Today's Paper News Sports Features Business Opinion LEARNS Guide Newsletters Obits Games Archive Notices Core Values

RIVER VALLEY NOTEBOOK: Russellville mayor eschews 2nd term | Nitrous oxide now option in birthing | Conway Corp gives Clark top HR post


Russellville mayor eschews 2nd term

Russellville Mayor Richard Harris announced recently that he will not seek a second term.

“Serving as your Mayor for the last three years has been an honor and a privilege, and you can be certain that I will continue to serve to the best of my ability throughout the remainder of my term in office,” Harris said in a news release.

Harris did not give a reason for his decision not to run again for another four-year term. He ran as an independent in 2018. The party primaries are May 24, and the general election is Nov. 8.

“I have no definitive plans once my term in office has expired and will be considering my options as the year progresses,” Harris said. “I know that I will miss serving the city that I care so much about, but one must be able to recognize when it is time to move on to other challenges, and I believe that time has come for me.” Harris has navigated Russellville through two years of the covid-19 pandemic and a contentious battle over the Pope County casino license.

“I have been committed to standing firm on a promise that I made to voters during my campaign. I ran for the office of mayor on the platform that I would not support a casino in our community without the voters’ endorsement, and I have honored that commitment,” Harris said. “It has always been important to me to maintain my integrity by keeping my word. ‘Always do what you say you’re going to do,’ is a maxim in which I try to adhere.”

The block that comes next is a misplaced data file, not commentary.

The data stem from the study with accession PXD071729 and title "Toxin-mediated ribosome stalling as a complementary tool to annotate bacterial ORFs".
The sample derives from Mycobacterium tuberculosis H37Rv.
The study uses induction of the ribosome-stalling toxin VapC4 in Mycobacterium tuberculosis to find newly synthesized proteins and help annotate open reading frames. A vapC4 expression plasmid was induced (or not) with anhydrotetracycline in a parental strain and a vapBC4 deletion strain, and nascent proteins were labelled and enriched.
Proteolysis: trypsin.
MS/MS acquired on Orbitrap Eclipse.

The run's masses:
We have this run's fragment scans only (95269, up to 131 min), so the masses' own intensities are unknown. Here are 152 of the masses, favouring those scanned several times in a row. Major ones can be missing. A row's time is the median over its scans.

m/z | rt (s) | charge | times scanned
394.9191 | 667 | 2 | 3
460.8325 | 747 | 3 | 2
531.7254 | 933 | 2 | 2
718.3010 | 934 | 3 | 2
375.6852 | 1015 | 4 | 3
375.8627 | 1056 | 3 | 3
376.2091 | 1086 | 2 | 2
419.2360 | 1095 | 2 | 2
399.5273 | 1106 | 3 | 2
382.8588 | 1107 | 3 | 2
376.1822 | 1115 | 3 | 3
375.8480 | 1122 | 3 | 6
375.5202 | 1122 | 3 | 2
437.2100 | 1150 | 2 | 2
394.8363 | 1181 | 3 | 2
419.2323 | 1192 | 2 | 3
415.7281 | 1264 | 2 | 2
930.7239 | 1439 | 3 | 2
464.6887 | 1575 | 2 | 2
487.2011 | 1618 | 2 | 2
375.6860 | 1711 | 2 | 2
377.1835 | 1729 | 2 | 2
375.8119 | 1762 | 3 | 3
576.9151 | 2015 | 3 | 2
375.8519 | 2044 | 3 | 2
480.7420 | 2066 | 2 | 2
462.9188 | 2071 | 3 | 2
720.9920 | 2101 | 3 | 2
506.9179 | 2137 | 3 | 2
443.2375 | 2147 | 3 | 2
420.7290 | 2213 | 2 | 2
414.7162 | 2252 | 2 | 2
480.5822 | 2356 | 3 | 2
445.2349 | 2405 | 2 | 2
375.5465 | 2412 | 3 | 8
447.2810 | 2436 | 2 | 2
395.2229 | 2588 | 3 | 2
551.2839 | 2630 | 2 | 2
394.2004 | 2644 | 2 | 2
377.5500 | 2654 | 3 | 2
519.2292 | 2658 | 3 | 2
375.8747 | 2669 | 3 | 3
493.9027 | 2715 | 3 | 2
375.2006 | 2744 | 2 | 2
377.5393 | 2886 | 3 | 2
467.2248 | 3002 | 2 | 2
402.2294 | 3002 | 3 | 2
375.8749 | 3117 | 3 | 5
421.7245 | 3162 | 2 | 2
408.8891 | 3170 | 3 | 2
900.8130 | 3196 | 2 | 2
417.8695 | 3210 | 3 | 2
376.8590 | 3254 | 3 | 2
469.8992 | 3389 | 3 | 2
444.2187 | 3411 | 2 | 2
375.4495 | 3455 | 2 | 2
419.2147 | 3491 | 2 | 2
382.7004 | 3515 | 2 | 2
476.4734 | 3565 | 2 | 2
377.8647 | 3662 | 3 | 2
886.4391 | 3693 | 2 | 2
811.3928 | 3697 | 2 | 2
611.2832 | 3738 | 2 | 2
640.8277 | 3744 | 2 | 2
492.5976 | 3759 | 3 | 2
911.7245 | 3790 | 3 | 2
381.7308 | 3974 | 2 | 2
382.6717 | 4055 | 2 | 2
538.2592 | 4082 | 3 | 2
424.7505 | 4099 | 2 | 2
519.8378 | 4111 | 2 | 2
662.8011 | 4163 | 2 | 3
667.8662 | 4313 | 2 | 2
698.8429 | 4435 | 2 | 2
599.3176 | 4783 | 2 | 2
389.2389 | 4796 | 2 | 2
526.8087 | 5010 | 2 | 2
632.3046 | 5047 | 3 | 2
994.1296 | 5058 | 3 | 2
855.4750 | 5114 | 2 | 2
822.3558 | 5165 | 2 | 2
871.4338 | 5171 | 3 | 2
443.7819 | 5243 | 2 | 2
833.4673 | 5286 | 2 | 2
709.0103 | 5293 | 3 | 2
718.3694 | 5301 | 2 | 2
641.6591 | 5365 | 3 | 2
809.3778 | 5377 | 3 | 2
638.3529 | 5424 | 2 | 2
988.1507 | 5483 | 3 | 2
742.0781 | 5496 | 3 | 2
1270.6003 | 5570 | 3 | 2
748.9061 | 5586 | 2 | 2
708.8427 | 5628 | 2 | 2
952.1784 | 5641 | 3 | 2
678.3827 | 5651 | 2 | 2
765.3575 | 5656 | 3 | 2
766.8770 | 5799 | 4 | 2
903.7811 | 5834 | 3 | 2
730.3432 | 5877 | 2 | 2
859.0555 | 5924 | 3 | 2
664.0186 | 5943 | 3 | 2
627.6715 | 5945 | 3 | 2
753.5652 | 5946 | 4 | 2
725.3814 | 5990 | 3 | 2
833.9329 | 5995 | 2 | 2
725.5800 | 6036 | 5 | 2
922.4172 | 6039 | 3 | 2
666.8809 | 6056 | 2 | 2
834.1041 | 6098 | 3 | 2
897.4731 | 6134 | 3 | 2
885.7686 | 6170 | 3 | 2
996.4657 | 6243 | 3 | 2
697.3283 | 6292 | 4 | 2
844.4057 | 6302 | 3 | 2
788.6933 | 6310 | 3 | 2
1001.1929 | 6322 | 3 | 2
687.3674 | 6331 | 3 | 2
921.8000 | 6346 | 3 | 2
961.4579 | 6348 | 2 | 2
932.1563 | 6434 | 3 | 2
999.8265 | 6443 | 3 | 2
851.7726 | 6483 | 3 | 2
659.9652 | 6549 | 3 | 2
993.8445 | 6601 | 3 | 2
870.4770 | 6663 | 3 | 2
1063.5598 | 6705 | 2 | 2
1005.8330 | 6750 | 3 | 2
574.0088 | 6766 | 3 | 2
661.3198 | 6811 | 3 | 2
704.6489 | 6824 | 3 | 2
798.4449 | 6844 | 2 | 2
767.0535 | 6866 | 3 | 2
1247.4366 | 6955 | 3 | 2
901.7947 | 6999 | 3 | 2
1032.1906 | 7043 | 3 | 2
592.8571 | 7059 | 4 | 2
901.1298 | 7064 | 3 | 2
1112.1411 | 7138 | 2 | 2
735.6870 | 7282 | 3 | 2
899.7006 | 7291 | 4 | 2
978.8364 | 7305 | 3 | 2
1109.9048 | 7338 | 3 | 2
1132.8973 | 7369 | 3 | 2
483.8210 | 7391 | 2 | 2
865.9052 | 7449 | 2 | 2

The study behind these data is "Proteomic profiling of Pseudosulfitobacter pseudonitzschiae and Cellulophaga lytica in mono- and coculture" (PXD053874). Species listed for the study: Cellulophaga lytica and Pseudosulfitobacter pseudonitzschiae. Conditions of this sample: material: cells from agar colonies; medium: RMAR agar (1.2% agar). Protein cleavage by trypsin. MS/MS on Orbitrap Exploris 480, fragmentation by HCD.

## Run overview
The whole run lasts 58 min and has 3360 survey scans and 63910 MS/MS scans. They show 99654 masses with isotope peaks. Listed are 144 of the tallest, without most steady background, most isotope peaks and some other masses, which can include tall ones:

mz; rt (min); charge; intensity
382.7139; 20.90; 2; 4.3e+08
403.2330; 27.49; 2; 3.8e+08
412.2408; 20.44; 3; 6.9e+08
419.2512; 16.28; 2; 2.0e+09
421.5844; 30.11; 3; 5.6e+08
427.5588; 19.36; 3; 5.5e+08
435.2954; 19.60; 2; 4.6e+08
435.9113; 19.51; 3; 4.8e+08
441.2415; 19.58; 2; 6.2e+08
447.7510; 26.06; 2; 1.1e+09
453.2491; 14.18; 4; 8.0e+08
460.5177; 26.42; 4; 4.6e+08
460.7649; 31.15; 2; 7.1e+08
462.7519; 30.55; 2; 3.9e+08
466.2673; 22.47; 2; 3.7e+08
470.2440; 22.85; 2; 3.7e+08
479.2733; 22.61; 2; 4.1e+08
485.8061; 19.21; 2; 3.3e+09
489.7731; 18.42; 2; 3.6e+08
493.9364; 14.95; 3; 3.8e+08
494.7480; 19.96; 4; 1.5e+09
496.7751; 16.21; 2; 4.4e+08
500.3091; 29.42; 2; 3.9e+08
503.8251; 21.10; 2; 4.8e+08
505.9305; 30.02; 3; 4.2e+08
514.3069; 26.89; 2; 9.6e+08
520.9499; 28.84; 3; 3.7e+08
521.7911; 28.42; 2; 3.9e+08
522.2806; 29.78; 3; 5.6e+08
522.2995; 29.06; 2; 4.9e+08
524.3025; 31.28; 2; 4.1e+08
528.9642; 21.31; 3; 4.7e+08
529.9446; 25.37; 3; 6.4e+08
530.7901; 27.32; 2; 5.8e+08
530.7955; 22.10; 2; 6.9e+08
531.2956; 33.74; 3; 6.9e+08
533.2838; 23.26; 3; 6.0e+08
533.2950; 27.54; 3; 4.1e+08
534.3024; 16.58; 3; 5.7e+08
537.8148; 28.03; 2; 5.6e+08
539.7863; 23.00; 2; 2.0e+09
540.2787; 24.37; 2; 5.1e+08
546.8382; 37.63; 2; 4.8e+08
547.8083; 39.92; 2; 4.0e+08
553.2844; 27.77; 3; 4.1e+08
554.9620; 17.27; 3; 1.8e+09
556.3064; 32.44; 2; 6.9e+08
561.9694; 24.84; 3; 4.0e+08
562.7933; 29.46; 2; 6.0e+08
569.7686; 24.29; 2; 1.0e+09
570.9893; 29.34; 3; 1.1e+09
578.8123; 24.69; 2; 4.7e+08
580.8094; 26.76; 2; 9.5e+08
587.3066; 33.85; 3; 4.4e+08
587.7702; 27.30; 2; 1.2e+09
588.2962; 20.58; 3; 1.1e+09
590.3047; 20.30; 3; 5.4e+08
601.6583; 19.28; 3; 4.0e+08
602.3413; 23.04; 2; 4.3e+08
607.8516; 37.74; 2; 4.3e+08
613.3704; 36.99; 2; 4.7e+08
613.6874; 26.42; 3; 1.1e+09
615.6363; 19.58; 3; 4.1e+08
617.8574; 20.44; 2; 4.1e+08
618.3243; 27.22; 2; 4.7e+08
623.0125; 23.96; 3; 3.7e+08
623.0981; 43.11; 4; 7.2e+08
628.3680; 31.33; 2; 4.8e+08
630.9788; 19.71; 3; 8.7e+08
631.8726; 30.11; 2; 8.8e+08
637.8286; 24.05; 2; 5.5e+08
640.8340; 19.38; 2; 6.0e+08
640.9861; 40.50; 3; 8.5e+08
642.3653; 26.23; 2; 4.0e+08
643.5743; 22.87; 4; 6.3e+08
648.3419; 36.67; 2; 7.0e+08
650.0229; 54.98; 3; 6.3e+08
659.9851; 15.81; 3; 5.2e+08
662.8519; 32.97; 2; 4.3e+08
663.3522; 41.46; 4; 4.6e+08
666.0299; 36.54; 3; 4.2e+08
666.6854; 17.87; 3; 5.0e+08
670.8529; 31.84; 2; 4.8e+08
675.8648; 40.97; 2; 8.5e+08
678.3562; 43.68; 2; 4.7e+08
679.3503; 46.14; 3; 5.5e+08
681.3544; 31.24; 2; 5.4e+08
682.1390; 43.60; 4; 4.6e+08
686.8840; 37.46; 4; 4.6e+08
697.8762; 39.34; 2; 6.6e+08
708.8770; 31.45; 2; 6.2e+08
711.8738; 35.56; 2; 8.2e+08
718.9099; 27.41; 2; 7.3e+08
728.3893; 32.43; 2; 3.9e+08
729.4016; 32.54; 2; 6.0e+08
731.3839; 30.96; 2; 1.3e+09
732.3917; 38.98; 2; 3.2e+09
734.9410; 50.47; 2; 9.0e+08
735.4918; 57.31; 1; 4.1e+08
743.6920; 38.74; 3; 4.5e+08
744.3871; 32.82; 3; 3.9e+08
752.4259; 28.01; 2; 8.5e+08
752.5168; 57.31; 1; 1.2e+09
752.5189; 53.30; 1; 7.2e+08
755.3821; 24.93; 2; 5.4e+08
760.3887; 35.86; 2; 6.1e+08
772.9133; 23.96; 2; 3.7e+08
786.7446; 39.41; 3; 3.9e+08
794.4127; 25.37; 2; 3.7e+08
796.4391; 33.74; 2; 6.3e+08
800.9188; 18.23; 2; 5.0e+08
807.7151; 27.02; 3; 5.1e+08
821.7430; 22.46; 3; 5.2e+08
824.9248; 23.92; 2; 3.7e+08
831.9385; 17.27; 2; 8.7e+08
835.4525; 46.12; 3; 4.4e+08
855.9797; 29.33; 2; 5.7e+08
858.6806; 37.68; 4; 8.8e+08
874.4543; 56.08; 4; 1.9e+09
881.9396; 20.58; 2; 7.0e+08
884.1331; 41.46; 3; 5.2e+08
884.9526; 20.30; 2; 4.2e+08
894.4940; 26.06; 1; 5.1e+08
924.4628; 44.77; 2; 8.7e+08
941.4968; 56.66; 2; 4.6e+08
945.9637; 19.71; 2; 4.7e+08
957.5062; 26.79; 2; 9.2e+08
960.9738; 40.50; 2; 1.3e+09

Nitrous oxide now option in birthing

Women who want to go through labor with minimal intervention now have the option of using nitrous oxide, more commonly known as “laughing gas,” for pain management at Baptist Health Medical Center-Conway, the hospital announced recently.

Nitrous oxide used for labor discomfort is a mixture of 50% nitrous gas and 50% oxygen. It is inhaled through a hand-held mask and self-administered, allowing the mother to use it as needed with each contraction. The gas slows the nervous system, which makes the patient feel less inhibited. It also can create a sense of well-being or euphoria, according to the hospital.

Abigail Davies of Ward said she wanted her first delivery to be as natural as possible, so she used nitrous oxide at the hospital.

“It will take the edge off and let you power through,” she said. “I was totally with it the whole time and could push. It really helped with the anxiety of being in labor.” Starting to inhale before a contraction allows the pain relief to occur when the contraction reaches its peak, providing the greatest relief, said Dr. Audrey Tobey of Baptist Health Women’s Clinic in Conway.

“It puts mothers back in control of their birthing story — allowing them to marry breathing techniques and free movement with patient-directed, self-administered nitrous use without altering the normal physiology and progress of labor,” Tobey said.